Cancer begins in your cells, which are the building blocks of your body. Normally, your body forms new cells as you need them, replacing old cells that die. Sometimes this process goes wrong. New cells grow even when you don’t need them, and old cells don’t die when they should. These extra cells can form a mass called a tumor. Tumors can be benign or malignant. Benign tumors aren’t cancer while malignant ones are. Cells from malignant tumors can invade nearby tissues. They can also break away and spread to other parts of the body.
Cancer is not just one disease but many diseases. There are more than 100 different types of *cancer. Most cancers are named for where they start. For example, lung cancer starts in the lung, and breast cancer starts in the breast. The spread of cancer from one part of the body to another is called metastasis. Symptoms and treatment depend on the cancer type and how advanced it is. Most treatment plans may include surgery, radiation and/or chemotherapy. Some may involve hormone therapy, biologic therapy, or stem cell transplantation.
A Collection of Related Diseases
Cancer is the name given to a collection of related diseases. In all types of cancer, some of the body’s cells begin to divide
without stopping and spread into surrounding tissues.
Cancer can start almost anywhere in the human body, which is made up of trillions of cells. Normally, human cells grow and divide to form new cells as the body needs them. When cells grow old or become damaged, they die, and new cells take their place.
When cancer develops, however, this orderly process breaks down. As cells become more and more abnormal, old or damaged cells survive when they should die, and new cells form when they are not needed. These extra cells can divide without stopping and may form growths called tumors.
Many cancers form solid tumors, which are masses of tissue. Cancers of the blood, such as leukemias, generally do not form solid tumors.
Cancerous tumors are malignant, which means they can spread into, or invade, nearby tissues. In addition, as these tumors grow, some cancerous cells can break off and travel to distant places in the body through the blood or the lymph system and form new tumors far from the original tumor.
Unlike malignant tumors, benign tumors do not spread into, or invade, nearby tissues. Benign tumors can sometimes be quite large, however. When removed, they usually don’t grow back, whereas malignant tumors sometimes do. Unlike most benign tumors elsewhere in the body, benign brain tumors can be life threatening.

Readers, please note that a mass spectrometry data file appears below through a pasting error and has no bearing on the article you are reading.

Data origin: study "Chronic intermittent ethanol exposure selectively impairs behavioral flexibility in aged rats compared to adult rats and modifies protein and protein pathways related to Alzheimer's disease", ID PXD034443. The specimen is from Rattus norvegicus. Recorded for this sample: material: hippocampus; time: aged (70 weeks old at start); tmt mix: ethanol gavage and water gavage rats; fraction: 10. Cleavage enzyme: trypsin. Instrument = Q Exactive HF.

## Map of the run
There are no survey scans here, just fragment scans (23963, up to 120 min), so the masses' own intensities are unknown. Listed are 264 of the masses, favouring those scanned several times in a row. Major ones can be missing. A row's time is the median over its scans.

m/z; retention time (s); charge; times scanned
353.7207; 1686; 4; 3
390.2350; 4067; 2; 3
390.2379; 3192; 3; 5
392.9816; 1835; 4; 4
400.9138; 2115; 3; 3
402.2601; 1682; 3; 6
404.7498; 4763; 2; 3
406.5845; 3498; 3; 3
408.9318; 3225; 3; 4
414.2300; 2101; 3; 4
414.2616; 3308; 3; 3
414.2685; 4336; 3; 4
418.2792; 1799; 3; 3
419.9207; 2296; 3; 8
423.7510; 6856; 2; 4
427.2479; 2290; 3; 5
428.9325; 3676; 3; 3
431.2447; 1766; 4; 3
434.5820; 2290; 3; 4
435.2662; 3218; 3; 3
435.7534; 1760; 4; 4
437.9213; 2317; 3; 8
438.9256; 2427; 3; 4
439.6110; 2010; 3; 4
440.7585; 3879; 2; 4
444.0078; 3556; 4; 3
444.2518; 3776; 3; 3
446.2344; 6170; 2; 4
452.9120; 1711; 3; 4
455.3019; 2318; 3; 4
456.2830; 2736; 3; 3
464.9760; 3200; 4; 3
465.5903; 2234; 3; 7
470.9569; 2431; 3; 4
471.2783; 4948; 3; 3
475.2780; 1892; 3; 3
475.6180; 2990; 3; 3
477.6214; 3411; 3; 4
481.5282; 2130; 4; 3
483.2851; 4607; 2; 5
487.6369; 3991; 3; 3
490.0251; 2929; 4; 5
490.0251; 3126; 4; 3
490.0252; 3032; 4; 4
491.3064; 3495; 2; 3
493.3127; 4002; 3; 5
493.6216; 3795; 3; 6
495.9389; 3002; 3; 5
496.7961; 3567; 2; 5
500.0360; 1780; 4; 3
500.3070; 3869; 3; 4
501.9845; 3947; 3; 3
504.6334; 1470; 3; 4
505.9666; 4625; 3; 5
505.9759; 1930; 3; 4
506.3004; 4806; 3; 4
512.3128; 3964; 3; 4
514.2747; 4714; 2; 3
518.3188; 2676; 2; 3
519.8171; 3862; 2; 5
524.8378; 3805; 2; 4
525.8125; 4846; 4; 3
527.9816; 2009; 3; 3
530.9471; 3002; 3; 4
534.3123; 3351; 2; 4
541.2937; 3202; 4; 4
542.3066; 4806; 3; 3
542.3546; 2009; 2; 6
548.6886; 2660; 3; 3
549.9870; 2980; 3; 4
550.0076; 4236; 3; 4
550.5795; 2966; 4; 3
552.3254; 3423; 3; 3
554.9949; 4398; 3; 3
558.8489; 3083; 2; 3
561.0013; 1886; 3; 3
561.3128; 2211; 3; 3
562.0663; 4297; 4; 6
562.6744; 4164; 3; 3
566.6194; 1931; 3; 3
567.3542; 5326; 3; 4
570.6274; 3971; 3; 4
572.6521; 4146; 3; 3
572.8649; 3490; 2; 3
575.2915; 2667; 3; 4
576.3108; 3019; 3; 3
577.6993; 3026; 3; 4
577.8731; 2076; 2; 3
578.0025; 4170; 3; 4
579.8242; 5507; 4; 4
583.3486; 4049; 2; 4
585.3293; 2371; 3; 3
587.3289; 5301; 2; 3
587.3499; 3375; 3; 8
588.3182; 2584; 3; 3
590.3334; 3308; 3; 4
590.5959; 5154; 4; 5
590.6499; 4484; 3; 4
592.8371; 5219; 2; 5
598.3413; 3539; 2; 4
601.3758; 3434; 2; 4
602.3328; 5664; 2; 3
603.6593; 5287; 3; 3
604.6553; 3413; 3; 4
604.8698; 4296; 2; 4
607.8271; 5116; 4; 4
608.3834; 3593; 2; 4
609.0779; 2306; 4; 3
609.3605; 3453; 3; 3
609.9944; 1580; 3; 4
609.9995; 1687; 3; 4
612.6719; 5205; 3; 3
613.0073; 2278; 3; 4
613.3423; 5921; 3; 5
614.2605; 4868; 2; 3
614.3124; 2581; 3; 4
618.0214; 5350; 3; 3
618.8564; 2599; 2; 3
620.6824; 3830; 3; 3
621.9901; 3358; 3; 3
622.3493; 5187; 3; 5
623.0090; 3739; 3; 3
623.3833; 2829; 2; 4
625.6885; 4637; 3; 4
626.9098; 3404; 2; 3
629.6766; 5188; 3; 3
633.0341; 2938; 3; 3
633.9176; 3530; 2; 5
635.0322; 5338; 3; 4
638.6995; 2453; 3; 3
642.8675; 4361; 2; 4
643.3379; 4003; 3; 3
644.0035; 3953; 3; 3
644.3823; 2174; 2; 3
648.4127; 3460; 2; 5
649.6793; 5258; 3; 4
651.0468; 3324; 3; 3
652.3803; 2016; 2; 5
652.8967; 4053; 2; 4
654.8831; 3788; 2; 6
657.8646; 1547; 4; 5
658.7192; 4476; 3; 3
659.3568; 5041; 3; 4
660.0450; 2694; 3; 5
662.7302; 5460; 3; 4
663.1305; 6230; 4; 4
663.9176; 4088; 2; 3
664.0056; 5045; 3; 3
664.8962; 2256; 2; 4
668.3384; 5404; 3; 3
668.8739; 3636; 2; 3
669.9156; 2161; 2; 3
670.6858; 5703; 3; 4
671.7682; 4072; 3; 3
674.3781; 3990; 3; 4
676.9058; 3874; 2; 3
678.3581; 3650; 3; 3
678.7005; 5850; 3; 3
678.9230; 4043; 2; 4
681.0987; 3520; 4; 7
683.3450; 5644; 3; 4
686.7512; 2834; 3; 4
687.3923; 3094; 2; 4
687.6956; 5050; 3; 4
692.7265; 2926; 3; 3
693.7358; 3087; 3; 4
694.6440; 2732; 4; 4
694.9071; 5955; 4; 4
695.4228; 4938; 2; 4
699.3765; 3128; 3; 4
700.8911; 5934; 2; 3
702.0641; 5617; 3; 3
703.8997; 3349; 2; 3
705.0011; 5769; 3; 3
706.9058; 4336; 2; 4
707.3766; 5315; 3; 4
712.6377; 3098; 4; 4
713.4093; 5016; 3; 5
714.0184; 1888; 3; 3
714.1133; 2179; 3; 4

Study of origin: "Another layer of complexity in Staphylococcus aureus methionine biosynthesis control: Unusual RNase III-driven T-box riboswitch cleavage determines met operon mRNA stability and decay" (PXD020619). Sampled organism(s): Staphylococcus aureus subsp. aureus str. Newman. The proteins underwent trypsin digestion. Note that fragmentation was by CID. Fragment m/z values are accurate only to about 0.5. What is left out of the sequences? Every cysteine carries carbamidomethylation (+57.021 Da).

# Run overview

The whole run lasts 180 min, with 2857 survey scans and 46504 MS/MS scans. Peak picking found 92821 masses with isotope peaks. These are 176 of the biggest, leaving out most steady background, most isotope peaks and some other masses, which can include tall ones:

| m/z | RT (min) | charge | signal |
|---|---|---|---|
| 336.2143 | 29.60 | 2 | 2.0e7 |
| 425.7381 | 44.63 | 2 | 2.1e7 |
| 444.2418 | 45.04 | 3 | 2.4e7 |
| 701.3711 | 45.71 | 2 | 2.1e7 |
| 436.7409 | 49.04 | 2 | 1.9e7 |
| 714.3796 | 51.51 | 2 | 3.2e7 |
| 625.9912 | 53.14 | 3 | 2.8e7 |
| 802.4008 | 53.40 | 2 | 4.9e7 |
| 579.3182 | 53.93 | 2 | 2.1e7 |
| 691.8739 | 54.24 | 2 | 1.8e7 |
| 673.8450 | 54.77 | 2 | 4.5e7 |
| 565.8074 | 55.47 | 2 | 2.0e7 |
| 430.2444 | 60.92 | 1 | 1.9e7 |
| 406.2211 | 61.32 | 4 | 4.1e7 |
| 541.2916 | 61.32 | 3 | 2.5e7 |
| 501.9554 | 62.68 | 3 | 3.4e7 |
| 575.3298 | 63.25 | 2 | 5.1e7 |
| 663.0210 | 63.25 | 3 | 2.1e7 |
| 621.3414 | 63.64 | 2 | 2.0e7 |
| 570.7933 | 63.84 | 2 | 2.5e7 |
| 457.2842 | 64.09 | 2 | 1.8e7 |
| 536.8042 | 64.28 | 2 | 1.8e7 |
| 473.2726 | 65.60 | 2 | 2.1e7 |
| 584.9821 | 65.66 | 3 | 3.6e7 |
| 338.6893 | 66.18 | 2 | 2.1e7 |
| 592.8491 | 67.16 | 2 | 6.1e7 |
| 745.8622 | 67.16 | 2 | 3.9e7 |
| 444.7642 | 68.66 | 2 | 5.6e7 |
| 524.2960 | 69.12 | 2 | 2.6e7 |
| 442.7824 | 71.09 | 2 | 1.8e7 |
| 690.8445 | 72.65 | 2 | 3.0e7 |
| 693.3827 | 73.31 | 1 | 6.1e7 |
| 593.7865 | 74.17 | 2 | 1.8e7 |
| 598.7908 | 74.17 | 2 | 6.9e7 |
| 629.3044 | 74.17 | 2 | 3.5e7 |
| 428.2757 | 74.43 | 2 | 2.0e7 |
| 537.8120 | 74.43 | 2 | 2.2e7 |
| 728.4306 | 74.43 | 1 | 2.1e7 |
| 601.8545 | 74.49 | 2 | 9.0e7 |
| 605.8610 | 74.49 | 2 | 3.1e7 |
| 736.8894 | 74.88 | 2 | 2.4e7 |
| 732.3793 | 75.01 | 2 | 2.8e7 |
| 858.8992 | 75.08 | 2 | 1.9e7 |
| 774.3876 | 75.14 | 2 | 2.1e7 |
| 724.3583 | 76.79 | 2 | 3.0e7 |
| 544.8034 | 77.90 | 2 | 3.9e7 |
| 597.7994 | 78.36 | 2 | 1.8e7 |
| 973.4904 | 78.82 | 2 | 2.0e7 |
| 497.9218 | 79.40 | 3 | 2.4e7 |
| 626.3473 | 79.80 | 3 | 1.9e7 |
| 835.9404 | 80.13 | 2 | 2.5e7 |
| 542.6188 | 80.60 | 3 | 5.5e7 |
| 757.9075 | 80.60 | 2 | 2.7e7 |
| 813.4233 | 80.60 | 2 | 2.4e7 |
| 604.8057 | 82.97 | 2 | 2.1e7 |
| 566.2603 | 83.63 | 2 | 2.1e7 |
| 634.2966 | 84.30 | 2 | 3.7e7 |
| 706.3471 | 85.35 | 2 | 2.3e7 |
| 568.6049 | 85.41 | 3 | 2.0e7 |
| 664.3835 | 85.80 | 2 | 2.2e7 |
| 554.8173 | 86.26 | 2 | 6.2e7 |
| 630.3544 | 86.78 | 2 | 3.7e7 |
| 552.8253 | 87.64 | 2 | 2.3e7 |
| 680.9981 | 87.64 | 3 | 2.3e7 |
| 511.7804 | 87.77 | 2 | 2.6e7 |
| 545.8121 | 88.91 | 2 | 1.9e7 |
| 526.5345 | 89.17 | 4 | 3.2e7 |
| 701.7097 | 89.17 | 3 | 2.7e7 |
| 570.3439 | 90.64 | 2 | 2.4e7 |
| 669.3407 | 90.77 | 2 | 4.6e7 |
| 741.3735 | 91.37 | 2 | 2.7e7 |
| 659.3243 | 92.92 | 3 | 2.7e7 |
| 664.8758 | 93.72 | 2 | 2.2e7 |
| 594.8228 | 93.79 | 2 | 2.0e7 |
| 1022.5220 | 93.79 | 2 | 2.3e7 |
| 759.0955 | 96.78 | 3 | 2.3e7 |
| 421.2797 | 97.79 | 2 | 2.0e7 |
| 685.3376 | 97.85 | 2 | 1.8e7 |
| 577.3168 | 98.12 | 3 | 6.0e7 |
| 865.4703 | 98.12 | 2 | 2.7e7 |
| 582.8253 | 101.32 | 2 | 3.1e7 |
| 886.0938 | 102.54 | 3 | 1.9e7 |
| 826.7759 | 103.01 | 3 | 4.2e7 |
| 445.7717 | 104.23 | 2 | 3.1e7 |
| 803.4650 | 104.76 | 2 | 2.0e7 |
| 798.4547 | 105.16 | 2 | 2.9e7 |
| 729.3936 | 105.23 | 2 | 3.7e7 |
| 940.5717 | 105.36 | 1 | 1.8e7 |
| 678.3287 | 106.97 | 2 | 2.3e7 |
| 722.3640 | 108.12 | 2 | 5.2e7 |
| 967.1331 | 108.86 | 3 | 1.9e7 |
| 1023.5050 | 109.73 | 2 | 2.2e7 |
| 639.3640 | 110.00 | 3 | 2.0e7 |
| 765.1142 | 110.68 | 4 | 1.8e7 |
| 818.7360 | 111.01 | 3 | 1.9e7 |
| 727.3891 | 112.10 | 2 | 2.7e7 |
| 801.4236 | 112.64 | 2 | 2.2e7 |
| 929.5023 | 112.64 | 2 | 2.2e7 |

Differences between Cancer cells and Normal Cells
Cancerous cells differ from normal cells in many ways that allow them to grow out of control and become invasive. One important difference is that cancerous cells are less specialized than normal cells. That is, whereas normal cells mature into very distinct cell types with specific functions, cancerous cells do not. This is one reason that, unlike normal cells, cancerous cells continue to divide without stopping.
In addition, cancerous cells are able to ignore signals that normally tell cells to stop dividing or that begin a process known as programmed cell death, or apoptosis, which the body uses to get rid of unneeded cells.
cancerous cells may be able to influence the normal cells, molecules, and blood vessels that surround and feed a tumor—an area known as the microenvironment. For instance, cancerous cells can induce nearby normal cells to form blood vessels that supply tumors with oxygen and nutrients, which they need to grow. These blood vessels also remove waste products from tumors.
Cancer cells are also often able to evade the immune system, a network of organs, tissues, and specialized cells that protects the body from infections and other conditions. Although the immune system normally removes damaged or abnormal cells from the body, some *cancer cells are able to “hide” from the immune system.
Tumors can also use the immune system to stay alive and grow. For example, with the help of certain immune system cells that normally prevent a runaway immune response, *cancer cells can actually keep the immune system from killing *cancer cells.
See also: “How cancer arises?“